Laverne Cox is a transgendered actress, famous for her role on the hit television show “Orange is the New Black.” As the show has risen to prominence, so has Cox — not only because of her acting abilities, but also because of her representation of a transgendered character.
Despite advances in the representation of “queer” individuals in media and pop culture, representation of transgendered individuals has remained controversial. Cox’s significance as an actress has indicated how far the industry has come in terms of acceptance of different individuals, but the very fact that Cox’s acting career is becoming defined by her status as a transgendered individual shows how far it has left to go.
“To be honest, I don’t like telling people that I’m trans, because I know how [people] are going to react. This is true especially when it comes to my family and friends, which is ironic because they’re the people who are supposed to be the most accepting. I also definitely know people who will just be jerks about me wanting to be a girl,” said a person who is transgendered who requested to stay anonymous in an interview with JSR.
“At the same time,” he continued, “I feel better seeing people like Laverne Cox. They let me know that the world is changing, a little at a time.”
According to a study by the Gay and Lesbian Alliance Against Defamation (GLAAD), portrayals of transgendered individuals have remained rare on television and almost completely obscure in film. Furthermore, 54% of the recorded portrayals of trans individuals in television since 2002 have been labeled as socially negative by GLAAD, as they are portrayed as either victims or villains. Commonly, they are depicted as sex workers.
The reason why Cox has performed a groundbreaking role is not simply because of her positive transgender character but because she’s an actual trans individual. The majority of trans roles are performed by cisgendered, or non-trans, individuals such as Jared Leto as Rayon in “Dallas Buyers Club.” As a result, these characters can often be clichéd or misinformed.
“[Leto’s character] isn’t a person, she’s a function … For truly accurate portrayals of trans people, cast trans actors,” wrote Paris Lees of daily British newspaper the Independent.
While representation of the LGBT community as a whole may be rising, the problem remains that the sexualities of LGBT characters are often used as plot points to move the story forward and not as actual character traits that help to further develop the roles. This is especially true for the portrayal of trans individuals, who frequently act as plot devices rather than their own fleshed-out characters, as with episodes of “CSI,” where murder victims are identified to be trans.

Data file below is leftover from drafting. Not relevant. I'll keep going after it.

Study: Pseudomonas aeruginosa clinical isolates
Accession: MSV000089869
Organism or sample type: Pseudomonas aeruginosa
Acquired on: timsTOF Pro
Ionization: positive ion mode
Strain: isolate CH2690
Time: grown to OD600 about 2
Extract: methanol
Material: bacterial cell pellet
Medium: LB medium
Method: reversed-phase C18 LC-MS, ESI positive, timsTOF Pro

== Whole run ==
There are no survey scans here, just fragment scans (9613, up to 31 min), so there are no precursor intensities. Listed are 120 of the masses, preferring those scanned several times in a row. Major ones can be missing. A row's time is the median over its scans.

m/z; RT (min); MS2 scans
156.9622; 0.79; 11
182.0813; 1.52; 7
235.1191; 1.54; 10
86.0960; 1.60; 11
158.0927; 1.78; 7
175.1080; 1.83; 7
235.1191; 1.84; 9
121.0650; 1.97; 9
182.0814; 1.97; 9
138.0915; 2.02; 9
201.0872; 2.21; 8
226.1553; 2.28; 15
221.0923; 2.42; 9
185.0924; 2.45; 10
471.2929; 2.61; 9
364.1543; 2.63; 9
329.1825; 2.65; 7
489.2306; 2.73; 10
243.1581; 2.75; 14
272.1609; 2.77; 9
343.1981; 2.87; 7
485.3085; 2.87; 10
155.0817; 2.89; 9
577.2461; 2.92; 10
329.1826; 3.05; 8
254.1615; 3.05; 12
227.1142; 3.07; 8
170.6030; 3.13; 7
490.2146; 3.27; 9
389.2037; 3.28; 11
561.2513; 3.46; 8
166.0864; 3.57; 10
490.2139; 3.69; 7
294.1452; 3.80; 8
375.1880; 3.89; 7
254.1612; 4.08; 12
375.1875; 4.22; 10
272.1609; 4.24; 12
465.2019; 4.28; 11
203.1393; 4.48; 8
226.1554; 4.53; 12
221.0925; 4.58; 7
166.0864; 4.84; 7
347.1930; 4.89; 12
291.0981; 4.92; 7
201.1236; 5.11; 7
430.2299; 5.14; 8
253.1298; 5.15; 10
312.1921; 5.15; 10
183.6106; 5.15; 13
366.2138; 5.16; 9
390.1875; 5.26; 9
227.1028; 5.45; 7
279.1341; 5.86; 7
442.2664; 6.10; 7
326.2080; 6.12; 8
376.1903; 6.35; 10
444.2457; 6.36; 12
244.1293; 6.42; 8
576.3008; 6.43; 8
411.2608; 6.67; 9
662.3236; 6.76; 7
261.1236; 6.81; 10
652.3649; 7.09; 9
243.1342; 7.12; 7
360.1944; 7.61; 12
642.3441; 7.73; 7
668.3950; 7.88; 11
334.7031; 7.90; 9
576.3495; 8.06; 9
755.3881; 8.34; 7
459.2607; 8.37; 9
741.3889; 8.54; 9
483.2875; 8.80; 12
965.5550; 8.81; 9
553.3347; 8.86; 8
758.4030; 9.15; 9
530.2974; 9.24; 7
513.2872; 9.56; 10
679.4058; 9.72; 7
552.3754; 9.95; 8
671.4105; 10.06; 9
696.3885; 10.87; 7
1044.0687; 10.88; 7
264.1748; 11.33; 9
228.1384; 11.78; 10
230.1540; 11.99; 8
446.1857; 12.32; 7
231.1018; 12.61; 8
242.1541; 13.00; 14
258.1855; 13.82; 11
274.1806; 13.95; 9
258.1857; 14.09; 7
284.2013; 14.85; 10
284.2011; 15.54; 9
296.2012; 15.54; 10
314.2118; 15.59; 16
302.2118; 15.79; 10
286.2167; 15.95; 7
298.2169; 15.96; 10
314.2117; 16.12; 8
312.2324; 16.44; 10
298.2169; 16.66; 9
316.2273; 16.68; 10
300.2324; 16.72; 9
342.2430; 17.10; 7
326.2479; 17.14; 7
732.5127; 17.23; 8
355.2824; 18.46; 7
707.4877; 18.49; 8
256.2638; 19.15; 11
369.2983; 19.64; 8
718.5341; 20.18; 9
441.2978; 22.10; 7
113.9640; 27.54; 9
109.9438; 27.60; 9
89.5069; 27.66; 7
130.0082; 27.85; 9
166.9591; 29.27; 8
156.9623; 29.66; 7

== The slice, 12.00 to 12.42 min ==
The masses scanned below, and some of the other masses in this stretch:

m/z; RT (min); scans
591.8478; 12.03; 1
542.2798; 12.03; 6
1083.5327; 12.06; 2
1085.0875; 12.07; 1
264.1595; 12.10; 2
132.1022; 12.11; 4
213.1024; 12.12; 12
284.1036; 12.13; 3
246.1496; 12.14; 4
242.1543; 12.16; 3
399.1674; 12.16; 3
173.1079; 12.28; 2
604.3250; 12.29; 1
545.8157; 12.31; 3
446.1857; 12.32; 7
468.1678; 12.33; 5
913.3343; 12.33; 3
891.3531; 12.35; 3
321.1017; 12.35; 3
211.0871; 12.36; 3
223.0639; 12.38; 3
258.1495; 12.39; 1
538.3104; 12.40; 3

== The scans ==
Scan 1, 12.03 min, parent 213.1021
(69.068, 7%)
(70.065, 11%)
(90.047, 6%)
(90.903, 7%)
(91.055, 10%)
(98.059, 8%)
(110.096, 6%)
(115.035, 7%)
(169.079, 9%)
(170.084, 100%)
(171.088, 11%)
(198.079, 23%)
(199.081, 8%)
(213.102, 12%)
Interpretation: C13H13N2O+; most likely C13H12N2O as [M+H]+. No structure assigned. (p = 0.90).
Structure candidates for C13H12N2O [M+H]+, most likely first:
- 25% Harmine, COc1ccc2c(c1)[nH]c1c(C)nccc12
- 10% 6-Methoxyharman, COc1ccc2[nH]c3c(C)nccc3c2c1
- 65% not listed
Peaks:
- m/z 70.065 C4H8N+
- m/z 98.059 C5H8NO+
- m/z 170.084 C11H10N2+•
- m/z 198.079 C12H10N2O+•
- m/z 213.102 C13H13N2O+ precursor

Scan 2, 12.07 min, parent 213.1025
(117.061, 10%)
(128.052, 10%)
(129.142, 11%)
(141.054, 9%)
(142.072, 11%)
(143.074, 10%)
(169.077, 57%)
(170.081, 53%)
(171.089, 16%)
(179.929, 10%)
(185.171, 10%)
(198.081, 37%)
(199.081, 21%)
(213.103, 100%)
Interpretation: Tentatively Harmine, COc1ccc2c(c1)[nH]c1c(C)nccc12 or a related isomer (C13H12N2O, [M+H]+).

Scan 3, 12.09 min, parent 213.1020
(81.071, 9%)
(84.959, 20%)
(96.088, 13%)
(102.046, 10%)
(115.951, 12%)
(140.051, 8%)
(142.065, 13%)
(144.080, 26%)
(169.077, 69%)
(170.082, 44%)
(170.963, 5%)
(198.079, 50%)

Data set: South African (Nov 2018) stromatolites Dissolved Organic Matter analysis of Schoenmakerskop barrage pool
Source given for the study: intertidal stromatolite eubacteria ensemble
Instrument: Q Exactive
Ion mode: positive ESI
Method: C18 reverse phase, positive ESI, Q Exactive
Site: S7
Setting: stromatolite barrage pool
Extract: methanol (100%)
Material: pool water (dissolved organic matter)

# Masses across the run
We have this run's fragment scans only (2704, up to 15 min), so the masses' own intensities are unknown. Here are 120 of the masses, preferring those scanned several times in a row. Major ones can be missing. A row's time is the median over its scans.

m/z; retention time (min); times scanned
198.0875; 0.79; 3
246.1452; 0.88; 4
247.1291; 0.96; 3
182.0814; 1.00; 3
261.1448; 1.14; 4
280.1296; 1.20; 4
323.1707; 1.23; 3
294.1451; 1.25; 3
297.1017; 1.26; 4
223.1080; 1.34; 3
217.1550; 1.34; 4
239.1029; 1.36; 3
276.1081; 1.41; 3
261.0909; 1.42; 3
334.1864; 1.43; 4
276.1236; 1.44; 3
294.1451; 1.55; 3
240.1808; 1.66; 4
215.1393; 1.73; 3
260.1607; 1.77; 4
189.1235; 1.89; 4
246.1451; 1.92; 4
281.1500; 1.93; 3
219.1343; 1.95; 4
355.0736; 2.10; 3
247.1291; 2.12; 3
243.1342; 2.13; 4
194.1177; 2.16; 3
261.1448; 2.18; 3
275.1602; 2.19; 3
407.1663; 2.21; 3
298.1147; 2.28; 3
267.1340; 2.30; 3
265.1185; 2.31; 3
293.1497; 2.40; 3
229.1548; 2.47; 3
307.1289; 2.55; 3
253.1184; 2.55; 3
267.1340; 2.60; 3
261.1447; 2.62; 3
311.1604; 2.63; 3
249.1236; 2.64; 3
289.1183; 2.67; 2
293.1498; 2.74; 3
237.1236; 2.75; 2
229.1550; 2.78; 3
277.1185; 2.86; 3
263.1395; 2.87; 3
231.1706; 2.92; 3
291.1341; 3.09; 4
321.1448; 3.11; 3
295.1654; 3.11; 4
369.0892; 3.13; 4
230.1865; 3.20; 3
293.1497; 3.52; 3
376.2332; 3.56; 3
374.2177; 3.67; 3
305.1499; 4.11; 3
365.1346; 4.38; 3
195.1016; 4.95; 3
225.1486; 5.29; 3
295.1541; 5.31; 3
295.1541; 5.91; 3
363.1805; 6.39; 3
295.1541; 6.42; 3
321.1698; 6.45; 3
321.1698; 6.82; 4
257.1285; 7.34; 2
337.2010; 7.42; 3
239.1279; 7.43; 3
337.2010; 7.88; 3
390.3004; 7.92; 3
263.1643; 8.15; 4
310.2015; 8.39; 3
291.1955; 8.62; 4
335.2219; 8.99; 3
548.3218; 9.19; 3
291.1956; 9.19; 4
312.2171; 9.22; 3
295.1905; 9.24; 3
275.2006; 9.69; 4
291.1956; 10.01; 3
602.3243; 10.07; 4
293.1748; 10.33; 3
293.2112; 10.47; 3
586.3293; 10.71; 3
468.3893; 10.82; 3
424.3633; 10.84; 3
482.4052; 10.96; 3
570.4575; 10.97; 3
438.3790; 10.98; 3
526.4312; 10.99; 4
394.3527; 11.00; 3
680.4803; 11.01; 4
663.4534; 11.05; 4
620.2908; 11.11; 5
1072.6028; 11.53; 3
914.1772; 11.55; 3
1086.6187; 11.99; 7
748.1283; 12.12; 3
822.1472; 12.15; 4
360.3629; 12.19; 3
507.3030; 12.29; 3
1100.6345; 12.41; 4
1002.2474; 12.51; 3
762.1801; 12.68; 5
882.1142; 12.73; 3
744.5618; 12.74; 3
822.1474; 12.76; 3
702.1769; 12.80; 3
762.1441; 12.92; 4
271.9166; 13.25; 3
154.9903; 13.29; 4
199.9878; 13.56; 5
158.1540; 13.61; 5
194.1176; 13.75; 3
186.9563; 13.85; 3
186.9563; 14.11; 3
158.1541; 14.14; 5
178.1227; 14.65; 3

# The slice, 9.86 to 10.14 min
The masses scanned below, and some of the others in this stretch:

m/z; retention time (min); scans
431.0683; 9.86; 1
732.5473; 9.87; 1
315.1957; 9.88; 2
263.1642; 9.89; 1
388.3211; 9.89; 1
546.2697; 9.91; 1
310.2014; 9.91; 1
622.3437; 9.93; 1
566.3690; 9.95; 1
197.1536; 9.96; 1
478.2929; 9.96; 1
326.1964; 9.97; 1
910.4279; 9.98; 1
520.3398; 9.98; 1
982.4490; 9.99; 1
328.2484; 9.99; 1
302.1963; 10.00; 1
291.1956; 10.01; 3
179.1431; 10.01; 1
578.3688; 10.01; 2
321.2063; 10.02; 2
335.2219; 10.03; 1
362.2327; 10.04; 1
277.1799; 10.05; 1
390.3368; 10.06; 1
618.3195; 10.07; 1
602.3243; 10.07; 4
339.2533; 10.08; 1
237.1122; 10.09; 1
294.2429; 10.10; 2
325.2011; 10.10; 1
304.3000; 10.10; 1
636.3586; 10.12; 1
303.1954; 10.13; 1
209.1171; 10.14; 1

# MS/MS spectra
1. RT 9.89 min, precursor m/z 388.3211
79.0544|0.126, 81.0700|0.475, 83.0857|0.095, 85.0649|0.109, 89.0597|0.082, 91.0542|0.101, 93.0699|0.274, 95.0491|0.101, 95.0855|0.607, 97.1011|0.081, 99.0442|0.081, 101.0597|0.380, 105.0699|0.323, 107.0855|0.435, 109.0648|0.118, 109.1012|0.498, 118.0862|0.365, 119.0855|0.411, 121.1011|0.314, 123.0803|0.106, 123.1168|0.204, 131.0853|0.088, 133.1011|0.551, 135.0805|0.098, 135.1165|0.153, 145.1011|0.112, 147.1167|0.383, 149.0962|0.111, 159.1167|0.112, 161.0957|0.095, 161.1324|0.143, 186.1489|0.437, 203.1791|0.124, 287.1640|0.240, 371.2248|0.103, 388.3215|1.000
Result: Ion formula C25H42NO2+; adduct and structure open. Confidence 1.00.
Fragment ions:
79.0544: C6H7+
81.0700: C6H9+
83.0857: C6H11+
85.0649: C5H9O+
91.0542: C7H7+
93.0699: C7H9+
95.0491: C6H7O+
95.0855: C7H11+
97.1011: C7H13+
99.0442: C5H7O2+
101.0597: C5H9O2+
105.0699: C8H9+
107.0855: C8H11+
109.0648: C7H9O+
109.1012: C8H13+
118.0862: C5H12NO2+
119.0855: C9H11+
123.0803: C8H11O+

Yet, according to Cox in Entertainment Weekly, “[My character Sophia] is written as a multi-dimensional character who the audience can really empathize with—all of the sudden they’re empathizing with a real trans person. And for trans folks out there, who need to see representations of people who are like them and of their experiences, that’s when it becomes really important.”
Cox has shown that the problem is not simply representation – it is also the accurate and positive portrayal of transgendered individuals. An estimated 0.5% of the American population identifies as transgendered, and only nine percent of Americans say that they personally know a person who identifies as trans. Thus, positive representation is crucial.
“Whatever stereotypes or misinformation or problematic representations are presented [in media], they are ones that maybe are the exclusive information that a lot of people have about transgendered characters,” said Robert Thompson, a TV and pop culture professor at Syracuse University, to US News.
Yet actresses like Cox can change this dynamic.
“‘In absence of actually knowing someone who is [lesbian, gay, bisexual or transgendered], sometimes seeing a story about them on television or in film is the next best thing to fostering understanding and empathy for people,” said Matt Kane, the associate director of entertainment media at GLAAD, to US News.